Gary Kildall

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Gary Arlen Kildall (May 19, 1942 – July 11, 1994) was an American computer scientist and microcomputer entrepreneur who created the CP/M operating system and founded Digital Research, Inc. (DRI). Kildall was one of the first people to see microprocessors as fully capable computers rather than equipment controllers and to organize a company around this concept.[1] He also co-hosted the PBS TV show The Computer Chronicles. Although his career in computing spanned more than two decades, he is mainly remembered in connection with IBM's unsuccessful attempt in 1980 to license CP/M for the IBM PC.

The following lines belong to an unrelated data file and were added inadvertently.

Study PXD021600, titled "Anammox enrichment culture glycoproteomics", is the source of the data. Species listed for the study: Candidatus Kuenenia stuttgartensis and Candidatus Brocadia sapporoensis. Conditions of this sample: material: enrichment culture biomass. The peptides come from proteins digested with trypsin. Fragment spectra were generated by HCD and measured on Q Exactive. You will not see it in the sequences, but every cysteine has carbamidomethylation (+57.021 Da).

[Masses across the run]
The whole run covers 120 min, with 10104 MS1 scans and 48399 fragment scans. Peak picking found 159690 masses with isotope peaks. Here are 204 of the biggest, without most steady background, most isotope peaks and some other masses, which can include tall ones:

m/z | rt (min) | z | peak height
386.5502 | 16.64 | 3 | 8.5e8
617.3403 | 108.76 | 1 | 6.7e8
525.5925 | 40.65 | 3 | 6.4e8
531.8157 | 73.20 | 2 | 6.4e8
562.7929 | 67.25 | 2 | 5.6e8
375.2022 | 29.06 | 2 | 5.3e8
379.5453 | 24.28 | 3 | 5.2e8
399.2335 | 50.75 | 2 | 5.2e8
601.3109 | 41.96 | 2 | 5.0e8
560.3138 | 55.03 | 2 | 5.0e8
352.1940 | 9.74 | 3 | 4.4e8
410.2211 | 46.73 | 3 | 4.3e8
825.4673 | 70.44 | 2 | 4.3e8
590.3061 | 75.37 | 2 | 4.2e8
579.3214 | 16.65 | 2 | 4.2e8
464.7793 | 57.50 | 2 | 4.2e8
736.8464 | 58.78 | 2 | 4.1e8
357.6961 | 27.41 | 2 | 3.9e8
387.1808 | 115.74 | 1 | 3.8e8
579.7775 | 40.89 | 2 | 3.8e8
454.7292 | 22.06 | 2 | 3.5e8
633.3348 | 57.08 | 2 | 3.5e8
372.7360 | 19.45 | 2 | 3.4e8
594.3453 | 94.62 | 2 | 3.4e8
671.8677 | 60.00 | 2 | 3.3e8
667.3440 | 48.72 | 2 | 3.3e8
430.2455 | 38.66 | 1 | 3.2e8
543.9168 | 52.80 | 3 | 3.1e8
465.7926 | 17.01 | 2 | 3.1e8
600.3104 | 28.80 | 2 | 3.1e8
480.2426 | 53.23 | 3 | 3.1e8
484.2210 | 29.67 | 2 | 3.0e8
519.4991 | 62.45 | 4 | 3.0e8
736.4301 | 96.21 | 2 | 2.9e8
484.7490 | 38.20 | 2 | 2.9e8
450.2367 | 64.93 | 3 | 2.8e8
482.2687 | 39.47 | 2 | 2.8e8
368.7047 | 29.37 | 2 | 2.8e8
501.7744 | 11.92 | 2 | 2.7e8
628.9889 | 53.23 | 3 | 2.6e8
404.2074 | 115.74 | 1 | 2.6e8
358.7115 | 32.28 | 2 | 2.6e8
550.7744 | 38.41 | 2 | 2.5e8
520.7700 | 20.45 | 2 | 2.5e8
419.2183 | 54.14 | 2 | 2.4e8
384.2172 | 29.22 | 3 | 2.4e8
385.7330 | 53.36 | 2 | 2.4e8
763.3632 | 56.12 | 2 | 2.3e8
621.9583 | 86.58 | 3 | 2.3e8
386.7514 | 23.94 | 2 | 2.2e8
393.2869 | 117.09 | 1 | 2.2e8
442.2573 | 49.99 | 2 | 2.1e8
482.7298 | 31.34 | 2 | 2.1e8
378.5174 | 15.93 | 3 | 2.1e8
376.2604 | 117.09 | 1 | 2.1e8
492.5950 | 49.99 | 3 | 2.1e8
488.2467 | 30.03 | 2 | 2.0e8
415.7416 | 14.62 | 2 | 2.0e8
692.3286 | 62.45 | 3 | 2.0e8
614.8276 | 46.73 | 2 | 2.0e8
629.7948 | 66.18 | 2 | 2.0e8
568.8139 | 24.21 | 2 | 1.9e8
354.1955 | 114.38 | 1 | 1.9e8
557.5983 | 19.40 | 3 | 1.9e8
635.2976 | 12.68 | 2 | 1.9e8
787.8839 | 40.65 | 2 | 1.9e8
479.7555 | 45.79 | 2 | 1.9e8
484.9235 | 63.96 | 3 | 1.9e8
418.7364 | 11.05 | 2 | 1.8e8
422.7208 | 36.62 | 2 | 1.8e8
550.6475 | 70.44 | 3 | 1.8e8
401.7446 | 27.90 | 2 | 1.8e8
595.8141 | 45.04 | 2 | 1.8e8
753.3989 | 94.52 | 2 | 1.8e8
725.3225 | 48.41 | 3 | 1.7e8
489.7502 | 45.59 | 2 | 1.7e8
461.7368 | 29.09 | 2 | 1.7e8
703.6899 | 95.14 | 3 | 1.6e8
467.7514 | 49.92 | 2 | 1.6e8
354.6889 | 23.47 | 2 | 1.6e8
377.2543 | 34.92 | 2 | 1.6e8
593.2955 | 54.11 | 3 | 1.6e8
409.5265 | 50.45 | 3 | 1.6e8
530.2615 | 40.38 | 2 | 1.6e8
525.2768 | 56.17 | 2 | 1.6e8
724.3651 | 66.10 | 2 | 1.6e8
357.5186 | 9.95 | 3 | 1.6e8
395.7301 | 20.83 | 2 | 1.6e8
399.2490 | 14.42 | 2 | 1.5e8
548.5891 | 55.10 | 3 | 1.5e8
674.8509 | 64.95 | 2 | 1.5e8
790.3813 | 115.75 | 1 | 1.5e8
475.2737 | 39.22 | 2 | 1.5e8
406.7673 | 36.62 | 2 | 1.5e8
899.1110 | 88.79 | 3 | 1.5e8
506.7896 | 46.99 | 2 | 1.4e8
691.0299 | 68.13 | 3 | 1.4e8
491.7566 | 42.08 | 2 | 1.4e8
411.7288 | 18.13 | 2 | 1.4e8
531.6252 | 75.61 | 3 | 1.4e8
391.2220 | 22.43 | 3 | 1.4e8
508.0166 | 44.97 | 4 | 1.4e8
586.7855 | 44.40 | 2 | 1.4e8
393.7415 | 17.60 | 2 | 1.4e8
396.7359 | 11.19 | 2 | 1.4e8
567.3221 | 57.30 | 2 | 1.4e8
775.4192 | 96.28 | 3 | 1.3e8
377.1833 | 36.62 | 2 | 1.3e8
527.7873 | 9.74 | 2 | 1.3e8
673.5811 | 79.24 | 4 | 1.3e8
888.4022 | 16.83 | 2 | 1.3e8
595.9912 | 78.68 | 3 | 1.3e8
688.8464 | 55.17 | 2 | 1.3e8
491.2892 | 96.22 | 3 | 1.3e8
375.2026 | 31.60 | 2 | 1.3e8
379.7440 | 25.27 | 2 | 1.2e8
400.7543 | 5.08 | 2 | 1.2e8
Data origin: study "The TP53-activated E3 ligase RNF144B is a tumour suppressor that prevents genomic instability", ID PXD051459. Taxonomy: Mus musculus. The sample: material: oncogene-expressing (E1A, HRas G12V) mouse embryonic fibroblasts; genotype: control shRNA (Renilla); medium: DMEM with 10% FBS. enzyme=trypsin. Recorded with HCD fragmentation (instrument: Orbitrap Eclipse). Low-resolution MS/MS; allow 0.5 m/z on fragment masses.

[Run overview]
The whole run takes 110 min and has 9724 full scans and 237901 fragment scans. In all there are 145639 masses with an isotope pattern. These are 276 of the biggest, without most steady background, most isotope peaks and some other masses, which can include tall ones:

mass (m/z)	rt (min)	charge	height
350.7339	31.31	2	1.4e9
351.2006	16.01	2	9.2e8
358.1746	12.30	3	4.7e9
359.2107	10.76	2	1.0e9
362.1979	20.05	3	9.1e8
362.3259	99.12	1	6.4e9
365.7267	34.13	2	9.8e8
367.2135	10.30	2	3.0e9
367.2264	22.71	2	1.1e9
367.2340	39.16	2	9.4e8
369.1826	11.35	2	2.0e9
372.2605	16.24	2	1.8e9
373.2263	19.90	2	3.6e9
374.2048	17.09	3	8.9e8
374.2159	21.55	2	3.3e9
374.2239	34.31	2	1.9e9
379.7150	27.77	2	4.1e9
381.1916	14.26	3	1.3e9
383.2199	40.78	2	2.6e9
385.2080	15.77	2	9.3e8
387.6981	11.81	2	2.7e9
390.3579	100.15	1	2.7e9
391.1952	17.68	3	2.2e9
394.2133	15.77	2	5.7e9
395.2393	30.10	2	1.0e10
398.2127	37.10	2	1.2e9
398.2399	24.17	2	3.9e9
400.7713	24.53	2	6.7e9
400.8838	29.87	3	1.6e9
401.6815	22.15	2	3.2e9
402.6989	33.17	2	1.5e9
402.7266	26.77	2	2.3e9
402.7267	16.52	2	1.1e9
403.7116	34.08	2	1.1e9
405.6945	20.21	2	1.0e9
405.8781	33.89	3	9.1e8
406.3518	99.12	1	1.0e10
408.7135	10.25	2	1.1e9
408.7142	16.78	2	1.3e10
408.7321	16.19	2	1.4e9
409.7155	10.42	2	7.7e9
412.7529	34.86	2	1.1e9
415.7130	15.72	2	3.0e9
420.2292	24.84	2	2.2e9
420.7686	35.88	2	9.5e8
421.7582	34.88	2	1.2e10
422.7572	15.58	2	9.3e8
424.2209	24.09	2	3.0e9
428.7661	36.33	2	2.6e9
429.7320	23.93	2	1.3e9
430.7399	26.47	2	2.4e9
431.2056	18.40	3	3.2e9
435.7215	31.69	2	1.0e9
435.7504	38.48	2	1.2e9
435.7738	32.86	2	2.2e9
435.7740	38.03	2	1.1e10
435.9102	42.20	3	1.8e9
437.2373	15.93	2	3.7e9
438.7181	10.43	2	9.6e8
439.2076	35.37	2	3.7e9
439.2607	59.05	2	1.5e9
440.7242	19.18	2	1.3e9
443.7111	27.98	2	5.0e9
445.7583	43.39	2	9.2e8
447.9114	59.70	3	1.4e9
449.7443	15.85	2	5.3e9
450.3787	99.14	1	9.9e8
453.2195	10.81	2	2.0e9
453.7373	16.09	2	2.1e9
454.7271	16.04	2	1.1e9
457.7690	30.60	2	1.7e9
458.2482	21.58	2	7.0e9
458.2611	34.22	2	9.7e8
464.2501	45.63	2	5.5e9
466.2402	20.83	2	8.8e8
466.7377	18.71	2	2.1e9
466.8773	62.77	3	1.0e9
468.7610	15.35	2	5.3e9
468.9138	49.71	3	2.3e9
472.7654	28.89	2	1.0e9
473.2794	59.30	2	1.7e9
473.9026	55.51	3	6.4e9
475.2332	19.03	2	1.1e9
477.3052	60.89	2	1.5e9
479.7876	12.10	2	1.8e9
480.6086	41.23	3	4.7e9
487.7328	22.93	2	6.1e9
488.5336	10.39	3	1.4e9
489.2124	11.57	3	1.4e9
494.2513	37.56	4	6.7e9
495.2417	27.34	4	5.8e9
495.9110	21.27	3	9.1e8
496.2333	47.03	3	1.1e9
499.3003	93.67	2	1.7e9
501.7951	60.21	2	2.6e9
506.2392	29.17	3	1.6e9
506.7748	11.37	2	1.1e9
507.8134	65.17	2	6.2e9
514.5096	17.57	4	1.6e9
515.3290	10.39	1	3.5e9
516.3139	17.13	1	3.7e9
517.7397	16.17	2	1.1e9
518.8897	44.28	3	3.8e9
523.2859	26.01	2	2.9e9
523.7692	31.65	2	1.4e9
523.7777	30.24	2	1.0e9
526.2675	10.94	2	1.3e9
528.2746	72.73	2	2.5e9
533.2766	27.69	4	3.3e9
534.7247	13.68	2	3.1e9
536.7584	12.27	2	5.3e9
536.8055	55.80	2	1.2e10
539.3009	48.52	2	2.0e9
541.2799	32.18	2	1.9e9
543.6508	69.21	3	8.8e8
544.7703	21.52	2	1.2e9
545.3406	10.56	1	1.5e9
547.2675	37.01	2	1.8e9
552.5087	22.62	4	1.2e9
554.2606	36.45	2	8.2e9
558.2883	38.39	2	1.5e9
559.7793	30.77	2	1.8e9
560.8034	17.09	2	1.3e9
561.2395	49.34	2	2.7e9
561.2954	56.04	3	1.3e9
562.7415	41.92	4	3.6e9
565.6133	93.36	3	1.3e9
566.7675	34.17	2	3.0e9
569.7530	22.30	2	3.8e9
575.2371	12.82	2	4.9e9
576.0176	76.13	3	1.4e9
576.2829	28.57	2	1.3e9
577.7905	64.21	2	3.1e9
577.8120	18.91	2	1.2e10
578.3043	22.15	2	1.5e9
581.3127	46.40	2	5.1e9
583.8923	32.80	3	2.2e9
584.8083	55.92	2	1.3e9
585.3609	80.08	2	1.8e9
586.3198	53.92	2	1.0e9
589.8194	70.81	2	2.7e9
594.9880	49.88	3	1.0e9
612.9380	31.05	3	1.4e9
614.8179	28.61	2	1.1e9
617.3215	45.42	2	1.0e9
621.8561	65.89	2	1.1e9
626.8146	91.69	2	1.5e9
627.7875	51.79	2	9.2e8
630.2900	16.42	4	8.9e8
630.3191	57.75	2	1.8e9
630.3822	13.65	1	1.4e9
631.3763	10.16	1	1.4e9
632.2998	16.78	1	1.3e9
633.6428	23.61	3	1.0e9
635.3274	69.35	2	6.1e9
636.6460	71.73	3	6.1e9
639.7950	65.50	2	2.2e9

Early life

Gary Kildall was born and grew up in Seattle, Washington, where his family operated a seafaring school. His father, Joseph Kildall, was a captain of Norwegian heritage. His mother Emma was half-Swedish – Gary's grandmother was born in Långbäck in Skellefteå Municipality but emigrated to Canada at 23 years of age.[2]

Gary attended the University of Washington hoping to become a mathematics teacher, but became increasingly interested in computer technology. After receiving his degree, he fulfilled a draft obligation to the United States Navy by teaching at the Naval Postgraduate School in Monterey, California.[3] Being within a few hours' drive of Silicon Valley, Kildall heard about the first commercially available microprocessor, the Intel 4004. He bought one of the processors and began writing experimental programs for it. To learn more about the processors, he worked at Intel as a consultant on his days off.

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